Biopharma has been a rich target for activist investors, who typically swoop in, press for changes and if they’re not obeyed, launch a proxy fight. For current exhibits A and B, see Germany-based generics maker Stada and the U.S. pain-drug specialist Depomed.
Now, the combative Carl Icahn has bought up a “large position” in Allergan, whose shares dropped significantly after its $160 billion buyout deal with Pfizer fell through. But this time, Icahn has nothing but sweet words for the drugmaker.
Particularly for its CEO Brent Saunders, who’s no stranger to Icahn’s backing. Amid a campaign to inject new blood into Forest Laboratories’ board several years ago, Icahn and his supporters helped bring Saunders in to take over from longtime chief Howard Solomon.
“Less than a year later Forest was acquired by Actavis … resulting in massive gains for Forest shareholders,” Icahn said in a Tuesday statement, including Icahn himself.
The payoff from his Forest investment apparently has Icahn back looking for more from Saunders. “[W]e still have always maintained great respect for Brent,” Icahn went on to say. “We have every confidence in Brent’s ability to enhance value for all Allergan shareholders.”
Is Icahn’s statement about his previous work with Saunders a hint at requests to come? Allergan said Tuesday that it “has no reason to believe that this investment was made for purposes of influencing the actions of management or control of the company.”
Saunders has made some shareholder-friendly moves already. Earlier this month, Allergan announced a $10 billion buyback plan, funded by the proceeds from its generics-unit sale to Teva. When that deal closes, and it’s on track to do so this month, Allergan will reap $36 billion in cash.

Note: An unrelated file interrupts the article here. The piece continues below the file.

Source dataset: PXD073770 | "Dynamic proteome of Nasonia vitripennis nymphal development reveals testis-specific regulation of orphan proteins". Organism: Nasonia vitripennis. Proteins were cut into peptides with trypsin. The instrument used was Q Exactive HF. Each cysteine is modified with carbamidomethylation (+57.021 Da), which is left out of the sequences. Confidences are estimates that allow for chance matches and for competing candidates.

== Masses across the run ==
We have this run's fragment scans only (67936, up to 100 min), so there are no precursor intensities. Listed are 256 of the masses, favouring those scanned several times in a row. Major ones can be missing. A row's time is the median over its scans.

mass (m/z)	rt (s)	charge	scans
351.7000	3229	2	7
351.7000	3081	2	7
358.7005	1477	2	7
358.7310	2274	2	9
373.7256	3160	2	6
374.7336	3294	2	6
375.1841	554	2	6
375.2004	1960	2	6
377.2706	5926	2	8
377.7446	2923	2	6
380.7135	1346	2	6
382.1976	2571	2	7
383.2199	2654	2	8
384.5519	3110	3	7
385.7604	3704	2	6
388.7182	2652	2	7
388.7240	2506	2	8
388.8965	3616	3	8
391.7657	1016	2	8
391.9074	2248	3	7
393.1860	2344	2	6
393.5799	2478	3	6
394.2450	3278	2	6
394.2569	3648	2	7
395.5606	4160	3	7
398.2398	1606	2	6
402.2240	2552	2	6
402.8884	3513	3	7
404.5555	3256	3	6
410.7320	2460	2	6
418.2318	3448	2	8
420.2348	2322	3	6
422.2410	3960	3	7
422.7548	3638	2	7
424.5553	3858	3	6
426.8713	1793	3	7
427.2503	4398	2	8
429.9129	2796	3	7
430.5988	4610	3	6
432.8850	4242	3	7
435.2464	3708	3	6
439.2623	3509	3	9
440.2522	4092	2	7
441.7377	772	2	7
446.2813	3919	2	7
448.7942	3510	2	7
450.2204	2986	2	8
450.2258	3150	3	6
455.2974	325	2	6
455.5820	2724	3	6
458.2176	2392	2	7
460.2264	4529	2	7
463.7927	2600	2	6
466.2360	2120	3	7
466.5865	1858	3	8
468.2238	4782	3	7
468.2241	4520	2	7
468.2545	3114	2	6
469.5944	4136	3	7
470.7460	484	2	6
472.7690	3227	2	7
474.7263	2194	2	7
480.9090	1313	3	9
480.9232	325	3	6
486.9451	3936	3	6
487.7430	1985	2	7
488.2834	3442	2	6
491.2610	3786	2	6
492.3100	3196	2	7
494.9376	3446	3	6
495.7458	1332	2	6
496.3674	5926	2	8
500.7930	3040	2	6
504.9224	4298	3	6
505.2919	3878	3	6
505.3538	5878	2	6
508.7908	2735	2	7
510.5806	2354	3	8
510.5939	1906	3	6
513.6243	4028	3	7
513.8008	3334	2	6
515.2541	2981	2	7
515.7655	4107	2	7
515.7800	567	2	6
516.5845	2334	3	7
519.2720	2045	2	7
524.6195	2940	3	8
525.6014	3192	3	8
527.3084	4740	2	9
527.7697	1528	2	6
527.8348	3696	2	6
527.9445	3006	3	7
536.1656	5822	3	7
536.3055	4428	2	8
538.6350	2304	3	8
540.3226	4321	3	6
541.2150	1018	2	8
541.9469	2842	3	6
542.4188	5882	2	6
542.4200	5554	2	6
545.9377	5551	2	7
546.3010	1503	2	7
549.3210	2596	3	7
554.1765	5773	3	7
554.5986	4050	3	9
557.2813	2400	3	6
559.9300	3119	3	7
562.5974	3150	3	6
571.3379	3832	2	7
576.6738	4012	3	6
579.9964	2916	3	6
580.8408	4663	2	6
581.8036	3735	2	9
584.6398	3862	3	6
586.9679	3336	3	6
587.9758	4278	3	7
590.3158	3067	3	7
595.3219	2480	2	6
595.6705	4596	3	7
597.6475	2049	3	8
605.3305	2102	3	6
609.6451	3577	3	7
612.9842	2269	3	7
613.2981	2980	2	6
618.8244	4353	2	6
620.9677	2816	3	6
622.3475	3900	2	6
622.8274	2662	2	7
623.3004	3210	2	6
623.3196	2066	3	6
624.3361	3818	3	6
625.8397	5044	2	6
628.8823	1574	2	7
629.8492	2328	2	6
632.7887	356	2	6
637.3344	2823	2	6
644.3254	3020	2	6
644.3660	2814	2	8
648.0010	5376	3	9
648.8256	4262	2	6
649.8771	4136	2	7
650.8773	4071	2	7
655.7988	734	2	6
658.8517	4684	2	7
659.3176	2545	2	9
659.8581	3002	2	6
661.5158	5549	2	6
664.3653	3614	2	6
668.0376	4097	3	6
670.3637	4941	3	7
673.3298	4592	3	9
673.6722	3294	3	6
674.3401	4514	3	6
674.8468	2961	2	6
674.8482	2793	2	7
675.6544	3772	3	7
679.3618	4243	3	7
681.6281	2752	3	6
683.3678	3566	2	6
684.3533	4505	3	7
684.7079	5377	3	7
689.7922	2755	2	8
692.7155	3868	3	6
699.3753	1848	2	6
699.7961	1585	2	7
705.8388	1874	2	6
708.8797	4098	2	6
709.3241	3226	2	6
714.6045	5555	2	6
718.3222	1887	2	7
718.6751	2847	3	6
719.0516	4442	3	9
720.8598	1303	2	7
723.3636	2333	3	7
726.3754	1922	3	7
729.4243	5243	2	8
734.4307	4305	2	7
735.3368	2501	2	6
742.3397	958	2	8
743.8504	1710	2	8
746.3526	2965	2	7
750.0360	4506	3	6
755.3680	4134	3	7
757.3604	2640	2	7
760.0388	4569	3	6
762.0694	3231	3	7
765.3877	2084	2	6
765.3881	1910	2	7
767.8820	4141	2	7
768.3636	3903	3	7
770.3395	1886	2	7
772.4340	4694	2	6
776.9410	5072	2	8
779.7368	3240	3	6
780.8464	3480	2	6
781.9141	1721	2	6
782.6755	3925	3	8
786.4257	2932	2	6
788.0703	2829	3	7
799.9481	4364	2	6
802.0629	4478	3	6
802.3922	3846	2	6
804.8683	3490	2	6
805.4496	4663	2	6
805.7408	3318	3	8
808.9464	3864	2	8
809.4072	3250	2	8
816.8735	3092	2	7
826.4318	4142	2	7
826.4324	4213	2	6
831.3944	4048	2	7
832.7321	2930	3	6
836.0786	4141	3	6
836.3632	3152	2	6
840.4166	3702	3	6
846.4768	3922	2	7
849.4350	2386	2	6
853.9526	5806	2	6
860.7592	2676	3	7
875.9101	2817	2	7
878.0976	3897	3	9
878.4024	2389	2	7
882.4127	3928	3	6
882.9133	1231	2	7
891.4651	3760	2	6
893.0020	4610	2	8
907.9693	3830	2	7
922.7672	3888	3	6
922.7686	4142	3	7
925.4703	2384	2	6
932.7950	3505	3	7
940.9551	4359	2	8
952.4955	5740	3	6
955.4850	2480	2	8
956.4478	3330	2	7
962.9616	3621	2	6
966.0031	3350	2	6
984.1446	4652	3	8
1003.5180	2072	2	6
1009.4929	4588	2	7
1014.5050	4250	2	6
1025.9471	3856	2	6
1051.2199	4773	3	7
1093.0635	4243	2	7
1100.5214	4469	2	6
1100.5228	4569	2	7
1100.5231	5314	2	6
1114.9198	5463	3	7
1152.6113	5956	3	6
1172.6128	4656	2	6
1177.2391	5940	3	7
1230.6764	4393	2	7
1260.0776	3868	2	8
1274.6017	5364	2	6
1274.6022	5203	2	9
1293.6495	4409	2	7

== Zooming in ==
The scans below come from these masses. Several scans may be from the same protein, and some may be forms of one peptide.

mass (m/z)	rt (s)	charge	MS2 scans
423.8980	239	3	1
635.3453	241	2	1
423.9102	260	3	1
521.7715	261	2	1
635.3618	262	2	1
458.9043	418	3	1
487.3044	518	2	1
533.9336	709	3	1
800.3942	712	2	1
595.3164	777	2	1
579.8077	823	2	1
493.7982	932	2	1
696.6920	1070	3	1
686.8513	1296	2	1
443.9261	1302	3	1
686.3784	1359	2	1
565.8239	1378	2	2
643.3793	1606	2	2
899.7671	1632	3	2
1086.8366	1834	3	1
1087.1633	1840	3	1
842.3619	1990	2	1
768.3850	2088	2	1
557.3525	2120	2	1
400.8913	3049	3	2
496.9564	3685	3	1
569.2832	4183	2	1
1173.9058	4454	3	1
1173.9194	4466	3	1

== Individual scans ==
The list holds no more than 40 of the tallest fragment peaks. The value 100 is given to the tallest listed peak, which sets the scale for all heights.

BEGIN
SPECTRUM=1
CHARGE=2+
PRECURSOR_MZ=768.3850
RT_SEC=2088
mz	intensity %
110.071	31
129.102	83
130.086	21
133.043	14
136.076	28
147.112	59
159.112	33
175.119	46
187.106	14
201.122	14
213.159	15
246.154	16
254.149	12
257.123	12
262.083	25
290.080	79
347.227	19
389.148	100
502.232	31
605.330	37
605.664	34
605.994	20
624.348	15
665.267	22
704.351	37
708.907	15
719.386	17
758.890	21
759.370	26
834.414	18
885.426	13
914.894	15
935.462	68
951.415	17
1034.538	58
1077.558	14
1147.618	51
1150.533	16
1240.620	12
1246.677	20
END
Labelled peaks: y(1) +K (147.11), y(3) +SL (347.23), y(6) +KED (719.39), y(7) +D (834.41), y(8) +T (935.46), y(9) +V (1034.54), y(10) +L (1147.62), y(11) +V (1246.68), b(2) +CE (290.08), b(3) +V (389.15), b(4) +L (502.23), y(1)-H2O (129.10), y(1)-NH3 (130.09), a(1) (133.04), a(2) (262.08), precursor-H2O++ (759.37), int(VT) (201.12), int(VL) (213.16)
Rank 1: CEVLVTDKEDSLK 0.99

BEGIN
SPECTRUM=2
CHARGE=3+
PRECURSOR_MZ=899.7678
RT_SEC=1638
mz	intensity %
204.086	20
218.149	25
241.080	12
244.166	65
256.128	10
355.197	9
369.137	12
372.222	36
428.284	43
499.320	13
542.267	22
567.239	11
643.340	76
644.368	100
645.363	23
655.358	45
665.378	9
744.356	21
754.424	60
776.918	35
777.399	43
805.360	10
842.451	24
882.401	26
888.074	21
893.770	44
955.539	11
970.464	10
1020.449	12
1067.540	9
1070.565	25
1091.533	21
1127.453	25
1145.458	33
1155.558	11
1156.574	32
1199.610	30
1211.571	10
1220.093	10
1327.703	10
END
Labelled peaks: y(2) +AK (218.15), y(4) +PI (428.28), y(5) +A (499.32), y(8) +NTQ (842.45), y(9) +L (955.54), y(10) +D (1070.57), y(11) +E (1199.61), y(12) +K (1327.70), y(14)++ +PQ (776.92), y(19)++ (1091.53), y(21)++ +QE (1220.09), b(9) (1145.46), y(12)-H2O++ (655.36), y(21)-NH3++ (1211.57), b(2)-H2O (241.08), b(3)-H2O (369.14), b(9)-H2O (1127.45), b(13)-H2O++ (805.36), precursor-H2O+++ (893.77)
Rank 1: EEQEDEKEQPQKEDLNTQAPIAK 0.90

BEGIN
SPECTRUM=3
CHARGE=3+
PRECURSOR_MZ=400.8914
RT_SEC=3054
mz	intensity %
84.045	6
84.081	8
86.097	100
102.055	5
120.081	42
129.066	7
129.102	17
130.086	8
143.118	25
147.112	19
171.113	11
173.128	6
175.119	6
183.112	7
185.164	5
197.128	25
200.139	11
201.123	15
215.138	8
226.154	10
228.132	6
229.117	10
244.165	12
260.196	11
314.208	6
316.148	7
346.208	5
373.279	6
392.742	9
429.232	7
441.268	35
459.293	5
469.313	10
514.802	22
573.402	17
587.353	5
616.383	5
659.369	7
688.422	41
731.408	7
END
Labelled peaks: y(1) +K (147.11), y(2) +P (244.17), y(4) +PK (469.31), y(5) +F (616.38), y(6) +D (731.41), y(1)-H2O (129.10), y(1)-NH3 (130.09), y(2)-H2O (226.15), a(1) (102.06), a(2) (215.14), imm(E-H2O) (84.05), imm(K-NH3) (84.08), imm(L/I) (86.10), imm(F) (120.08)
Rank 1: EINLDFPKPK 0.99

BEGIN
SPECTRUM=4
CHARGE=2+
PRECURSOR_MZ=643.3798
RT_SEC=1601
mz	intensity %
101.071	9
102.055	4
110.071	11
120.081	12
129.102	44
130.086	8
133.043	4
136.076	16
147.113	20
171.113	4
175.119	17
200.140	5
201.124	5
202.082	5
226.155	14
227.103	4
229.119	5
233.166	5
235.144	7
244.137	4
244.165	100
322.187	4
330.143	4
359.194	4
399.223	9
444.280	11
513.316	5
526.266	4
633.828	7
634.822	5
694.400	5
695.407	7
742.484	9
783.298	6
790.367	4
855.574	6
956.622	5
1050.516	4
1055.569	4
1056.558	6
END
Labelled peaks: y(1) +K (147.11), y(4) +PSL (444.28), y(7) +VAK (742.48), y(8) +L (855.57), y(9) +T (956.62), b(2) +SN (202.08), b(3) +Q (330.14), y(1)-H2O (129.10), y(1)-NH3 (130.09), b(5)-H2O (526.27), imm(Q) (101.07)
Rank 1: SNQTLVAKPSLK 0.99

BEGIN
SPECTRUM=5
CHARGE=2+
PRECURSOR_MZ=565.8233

Besides the buyback, Saunders is set to deploy that cash in a dealmaking campaign. He’s said he’s shopping for “tuck-in” deals that beef up Allergan’s key franchises in dermatology, neurology, ophthalmology and gastrointestinal disorders.
But he’s also said he wouldn’t rule out a big buy, if the right deal presented itself. Analysts have suggested Biogen or even AbbVie, both of which made a list of potential Allergan targets last year. “Brent is a bold guy,” one investor told the Financial Times in a recent interview. “He has a lot of cash and he is not shy about spending it.”
Saunders has also rejigged Allergan’s management structure by tapping insider Robert Stewart to a new COO position and re-naming Bill Meury as chief commercial officer. And he’s done as much as possible to distance Allergan from other pharmas that have bulked up via a series of M&A deals and price hikes–namely Valeant. That sort of dealmaking approach isn’t Allergan’s way, he said during the company’s Q1 conference call.
“When the strategy is flawed, the outcome will be bad, even if it takes time,” Saunders said. “What is left will be high-quality” drugmakers that source R&D from both inside and outside the company and operate with strong “commercial engines”–and “that is how we are running this company,” he told shareholders.
Icahn’s obviously a believer in Saunders’ own strategy, and his public praise sent Allergan shares up almost 3% Tuesday morning.
By Tracy Staton
Source: Fierce Pharma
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